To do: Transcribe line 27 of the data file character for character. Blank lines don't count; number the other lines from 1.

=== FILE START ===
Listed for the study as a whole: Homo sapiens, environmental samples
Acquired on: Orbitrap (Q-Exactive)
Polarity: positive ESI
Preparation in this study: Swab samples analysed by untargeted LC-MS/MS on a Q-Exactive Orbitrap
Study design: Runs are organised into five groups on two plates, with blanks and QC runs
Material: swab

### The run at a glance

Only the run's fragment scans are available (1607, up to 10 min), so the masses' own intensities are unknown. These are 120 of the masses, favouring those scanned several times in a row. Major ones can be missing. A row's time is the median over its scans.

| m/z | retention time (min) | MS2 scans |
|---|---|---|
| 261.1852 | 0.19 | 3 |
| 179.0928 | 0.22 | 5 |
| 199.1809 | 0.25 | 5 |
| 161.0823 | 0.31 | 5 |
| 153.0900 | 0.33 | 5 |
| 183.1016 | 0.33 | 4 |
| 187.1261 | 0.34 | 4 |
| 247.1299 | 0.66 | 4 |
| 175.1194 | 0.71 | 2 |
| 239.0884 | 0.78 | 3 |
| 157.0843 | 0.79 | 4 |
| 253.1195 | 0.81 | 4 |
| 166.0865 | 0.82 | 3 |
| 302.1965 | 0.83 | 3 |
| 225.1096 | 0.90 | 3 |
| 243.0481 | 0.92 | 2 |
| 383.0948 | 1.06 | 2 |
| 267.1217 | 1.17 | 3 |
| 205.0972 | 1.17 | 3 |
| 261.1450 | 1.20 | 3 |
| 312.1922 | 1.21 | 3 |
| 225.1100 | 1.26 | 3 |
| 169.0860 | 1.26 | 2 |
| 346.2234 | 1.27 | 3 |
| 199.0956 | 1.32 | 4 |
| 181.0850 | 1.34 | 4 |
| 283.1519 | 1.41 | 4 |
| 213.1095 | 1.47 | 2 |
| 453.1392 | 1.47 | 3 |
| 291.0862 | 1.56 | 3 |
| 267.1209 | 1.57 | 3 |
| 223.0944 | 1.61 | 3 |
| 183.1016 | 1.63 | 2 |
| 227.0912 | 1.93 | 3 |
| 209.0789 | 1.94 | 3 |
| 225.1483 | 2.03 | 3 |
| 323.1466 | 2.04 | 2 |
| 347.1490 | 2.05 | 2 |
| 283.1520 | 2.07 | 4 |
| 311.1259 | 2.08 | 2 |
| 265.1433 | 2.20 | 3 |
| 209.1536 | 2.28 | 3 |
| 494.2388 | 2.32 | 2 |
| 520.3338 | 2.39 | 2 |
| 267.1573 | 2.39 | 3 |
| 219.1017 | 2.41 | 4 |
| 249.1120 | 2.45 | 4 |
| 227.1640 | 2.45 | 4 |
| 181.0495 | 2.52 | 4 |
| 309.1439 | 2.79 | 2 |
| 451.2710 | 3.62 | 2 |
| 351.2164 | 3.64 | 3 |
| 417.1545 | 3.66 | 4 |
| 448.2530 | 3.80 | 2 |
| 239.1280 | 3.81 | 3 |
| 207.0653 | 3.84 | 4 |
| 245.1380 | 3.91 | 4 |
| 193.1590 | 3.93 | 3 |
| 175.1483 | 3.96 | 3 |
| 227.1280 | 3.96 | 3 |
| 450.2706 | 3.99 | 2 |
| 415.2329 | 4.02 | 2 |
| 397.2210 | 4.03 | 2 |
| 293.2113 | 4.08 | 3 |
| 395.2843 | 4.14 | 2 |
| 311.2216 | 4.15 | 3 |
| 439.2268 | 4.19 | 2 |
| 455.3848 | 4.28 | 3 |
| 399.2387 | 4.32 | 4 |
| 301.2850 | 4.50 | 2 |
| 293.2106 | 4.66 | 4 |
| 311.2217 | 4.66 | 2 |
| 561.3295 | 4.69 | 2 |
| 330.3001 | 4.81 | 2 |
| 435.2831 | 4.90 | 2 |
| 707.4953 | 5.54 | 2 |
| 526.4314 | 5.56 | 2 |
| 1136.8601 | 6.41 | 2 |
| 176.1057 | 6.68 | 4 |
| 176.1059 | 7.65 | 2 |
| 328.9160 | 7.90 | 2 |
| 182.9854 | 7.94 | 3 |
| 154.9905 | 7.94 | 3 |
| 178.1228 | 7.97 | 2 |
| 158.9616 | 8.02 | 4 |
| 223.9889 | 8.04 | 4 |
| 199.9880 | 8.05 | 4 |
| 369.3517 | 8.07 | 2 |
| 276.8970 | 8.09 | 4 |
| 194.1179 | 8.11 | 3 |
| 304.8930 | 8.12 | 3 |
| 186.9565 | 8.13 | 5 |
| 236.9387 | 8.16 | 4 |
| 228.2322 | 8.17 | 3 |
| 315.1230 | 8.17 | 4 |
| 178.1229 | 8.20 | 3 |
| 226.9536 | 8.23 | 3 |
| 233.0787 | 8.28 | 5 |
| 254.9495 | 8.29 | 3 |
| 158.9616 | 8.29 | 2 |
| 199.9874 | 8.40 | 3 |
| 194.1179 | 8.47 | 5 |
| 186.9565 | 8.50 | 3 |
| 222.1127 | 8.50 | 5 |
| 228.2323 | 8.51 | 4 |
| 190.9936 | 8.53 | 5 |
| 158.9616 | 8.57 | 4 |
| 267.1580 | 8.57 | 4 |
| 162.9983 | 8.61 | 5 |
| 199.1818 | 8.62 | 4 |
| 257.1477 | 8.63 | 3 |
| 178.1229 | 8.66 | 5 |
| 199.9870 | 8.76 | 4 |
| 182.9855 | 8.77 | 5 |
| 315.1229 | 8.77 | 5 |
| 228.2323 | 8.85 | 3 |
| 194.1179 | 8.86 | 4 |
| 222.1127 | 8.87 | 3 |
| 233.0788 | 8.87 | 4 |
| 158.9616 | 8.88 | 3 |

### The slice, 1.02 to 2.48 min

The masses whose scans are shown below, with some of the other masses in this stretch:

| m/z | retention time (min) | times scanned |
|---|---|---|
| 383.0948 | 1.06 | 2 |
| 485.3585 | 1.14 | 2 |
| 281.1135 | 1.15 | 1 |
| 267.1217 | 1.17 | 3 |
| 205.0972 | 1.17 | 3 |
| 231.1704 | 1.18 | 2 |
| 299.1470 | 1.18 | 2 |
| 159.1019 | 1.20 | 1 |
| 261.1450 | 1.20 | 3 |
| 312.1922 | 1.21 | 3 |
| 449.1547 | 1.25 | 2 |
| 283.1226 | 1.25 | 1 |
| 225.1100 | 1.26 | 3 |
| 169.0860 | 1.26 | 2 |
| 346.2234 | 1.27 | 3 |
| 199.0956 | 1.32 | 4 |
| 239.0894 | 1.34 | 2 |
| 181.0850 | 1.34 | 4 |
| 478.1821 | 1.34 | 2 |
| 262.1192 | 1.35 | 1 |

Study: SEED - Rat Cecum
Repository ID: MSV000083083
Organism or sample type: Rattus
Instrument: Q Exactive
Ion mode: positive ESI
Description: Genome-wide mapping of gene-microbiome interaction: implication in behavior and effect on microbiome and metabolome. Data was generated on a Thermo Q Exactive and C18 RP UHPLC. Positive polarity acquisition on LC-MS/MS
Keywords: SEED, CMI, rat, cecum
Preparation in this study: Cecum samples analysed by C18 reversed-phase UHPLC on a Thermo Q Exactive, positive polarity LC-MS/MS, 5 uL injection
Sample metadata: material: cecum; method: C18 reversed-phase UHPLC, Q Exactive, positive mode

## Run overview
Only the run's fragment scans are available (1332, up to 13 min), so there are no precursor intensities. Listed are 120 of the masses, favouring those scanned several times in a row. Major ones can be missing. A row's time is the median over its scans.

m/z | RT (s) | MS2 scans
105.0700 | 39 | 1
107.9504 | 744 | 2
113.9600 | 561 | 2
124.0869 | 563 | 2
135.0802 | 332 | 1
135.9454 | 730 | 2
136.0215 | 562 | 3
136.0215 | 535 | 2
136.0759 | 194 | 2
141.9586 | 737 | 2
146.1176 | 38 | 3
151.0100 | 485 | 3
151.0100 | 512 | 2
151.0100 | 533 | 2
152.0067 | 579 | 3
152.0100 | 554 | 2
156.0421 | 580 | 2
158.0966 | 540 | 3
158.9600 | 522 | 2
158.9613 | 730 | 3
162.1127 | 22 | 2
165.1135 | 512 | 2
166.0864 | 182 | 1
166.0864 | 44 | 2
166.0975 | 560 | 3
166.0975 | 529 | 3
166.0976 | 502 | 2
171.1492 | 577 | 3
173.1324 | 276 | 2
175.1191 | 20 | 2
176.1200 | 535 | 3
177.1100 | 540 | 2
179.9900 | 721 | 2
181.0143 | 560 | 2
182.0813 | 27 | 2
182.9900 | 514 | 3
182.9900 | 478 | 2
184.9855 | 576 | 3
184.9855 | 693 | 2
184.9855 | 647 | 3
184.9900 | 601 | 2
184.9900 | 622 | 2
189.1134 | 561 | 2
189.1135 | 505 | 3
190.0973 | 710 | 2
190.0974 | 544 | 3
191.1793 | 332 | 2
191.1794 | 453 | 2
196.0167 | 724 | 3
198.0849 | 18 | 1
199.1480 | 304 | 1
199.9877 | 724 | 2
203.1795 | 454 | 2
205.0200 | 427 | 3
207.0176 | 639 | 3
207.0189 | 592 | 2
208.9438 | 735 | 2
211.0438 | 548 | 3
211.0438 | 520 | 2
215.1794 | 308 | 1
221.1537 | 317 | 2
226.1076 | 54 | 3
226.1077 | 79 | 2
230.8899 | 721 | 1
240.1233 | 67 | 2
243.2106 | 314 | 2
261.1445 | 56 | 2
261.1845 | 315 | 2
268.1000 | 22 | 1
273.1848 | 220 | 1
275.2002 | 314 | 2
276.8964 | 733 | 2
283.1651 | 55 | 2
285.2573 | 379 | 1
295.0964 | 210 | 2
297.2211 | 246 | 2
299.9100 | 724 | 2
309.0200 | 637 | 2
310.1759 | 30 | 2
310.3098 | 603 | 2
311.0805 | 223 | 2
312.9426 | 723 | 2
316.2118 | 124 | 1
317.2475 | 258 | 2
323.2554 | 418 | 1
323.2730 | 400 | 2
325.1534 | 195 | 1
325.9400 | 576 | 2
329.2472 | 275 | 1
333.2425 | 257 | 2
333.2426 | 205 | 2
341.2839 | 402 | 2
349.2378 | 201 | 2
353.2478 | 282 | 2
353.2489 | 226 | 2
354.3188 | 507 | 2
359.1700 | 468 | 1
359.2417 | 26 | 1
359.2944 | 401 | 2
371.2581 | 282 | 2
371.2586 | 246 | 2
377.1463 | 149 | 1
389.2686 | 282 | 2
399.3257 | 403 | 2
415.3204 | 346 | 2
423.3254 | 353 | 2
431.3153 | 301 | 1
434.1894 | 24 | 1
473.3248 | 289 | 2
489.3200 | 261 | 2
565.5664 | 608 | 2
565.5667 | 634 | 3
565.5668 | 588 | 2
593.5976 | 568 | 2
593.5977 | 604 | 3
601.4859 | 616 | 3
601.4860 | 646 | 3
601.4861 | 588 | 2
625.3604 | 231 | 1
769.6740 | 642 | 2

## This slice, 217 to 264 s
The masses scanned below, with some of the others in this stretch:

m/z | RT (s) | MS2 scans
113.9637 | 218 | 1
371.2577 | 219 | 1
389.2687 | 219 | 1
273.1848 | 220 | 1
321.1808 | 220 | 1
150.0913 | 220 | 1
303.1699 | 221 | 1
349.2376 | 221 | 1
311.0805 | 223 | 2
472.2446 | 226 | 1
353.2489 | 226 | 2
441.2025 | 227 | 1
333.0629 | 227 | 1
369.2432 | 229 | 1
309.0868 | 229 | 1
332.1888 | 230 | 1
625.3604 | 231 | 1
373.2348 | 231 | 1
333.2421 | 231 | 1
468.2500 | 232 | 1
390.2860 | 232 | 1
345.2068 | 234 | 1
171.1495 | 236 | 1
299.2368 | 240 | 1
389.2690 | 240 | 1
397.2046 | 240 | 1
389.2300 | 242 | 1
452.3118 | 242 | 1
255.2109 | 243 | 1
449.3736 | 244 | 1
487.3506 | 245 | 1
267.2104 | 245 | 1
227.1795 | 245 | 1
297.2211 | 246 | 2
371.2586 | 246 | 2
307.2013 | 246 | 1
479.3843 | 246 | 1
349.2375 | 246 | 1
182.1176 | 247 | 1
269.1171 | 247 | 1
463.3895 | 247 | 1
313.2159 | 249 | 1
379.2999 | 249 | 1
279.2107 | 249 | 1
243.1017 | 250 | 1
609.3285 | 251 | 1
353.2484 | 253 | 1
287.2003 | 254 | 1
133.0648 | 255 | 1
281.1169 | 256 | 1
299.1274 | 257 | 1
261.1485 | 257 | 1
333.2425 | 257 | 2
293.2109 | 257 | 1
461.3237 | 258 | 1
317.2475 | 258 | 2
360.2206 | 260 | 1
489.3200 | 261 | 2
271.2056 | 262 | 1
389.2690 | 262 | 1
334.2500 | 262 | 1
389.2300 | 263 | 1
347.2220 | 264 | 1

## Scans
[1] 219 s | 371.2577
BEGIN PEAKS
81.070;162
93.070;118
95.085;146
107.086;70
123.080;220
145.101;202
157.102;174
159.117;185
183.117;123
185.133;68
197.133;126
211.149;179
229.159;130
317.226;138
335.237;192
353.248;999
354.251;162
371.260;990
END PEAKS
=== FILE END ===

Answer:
| 383.0948 | 1.06 | 2 |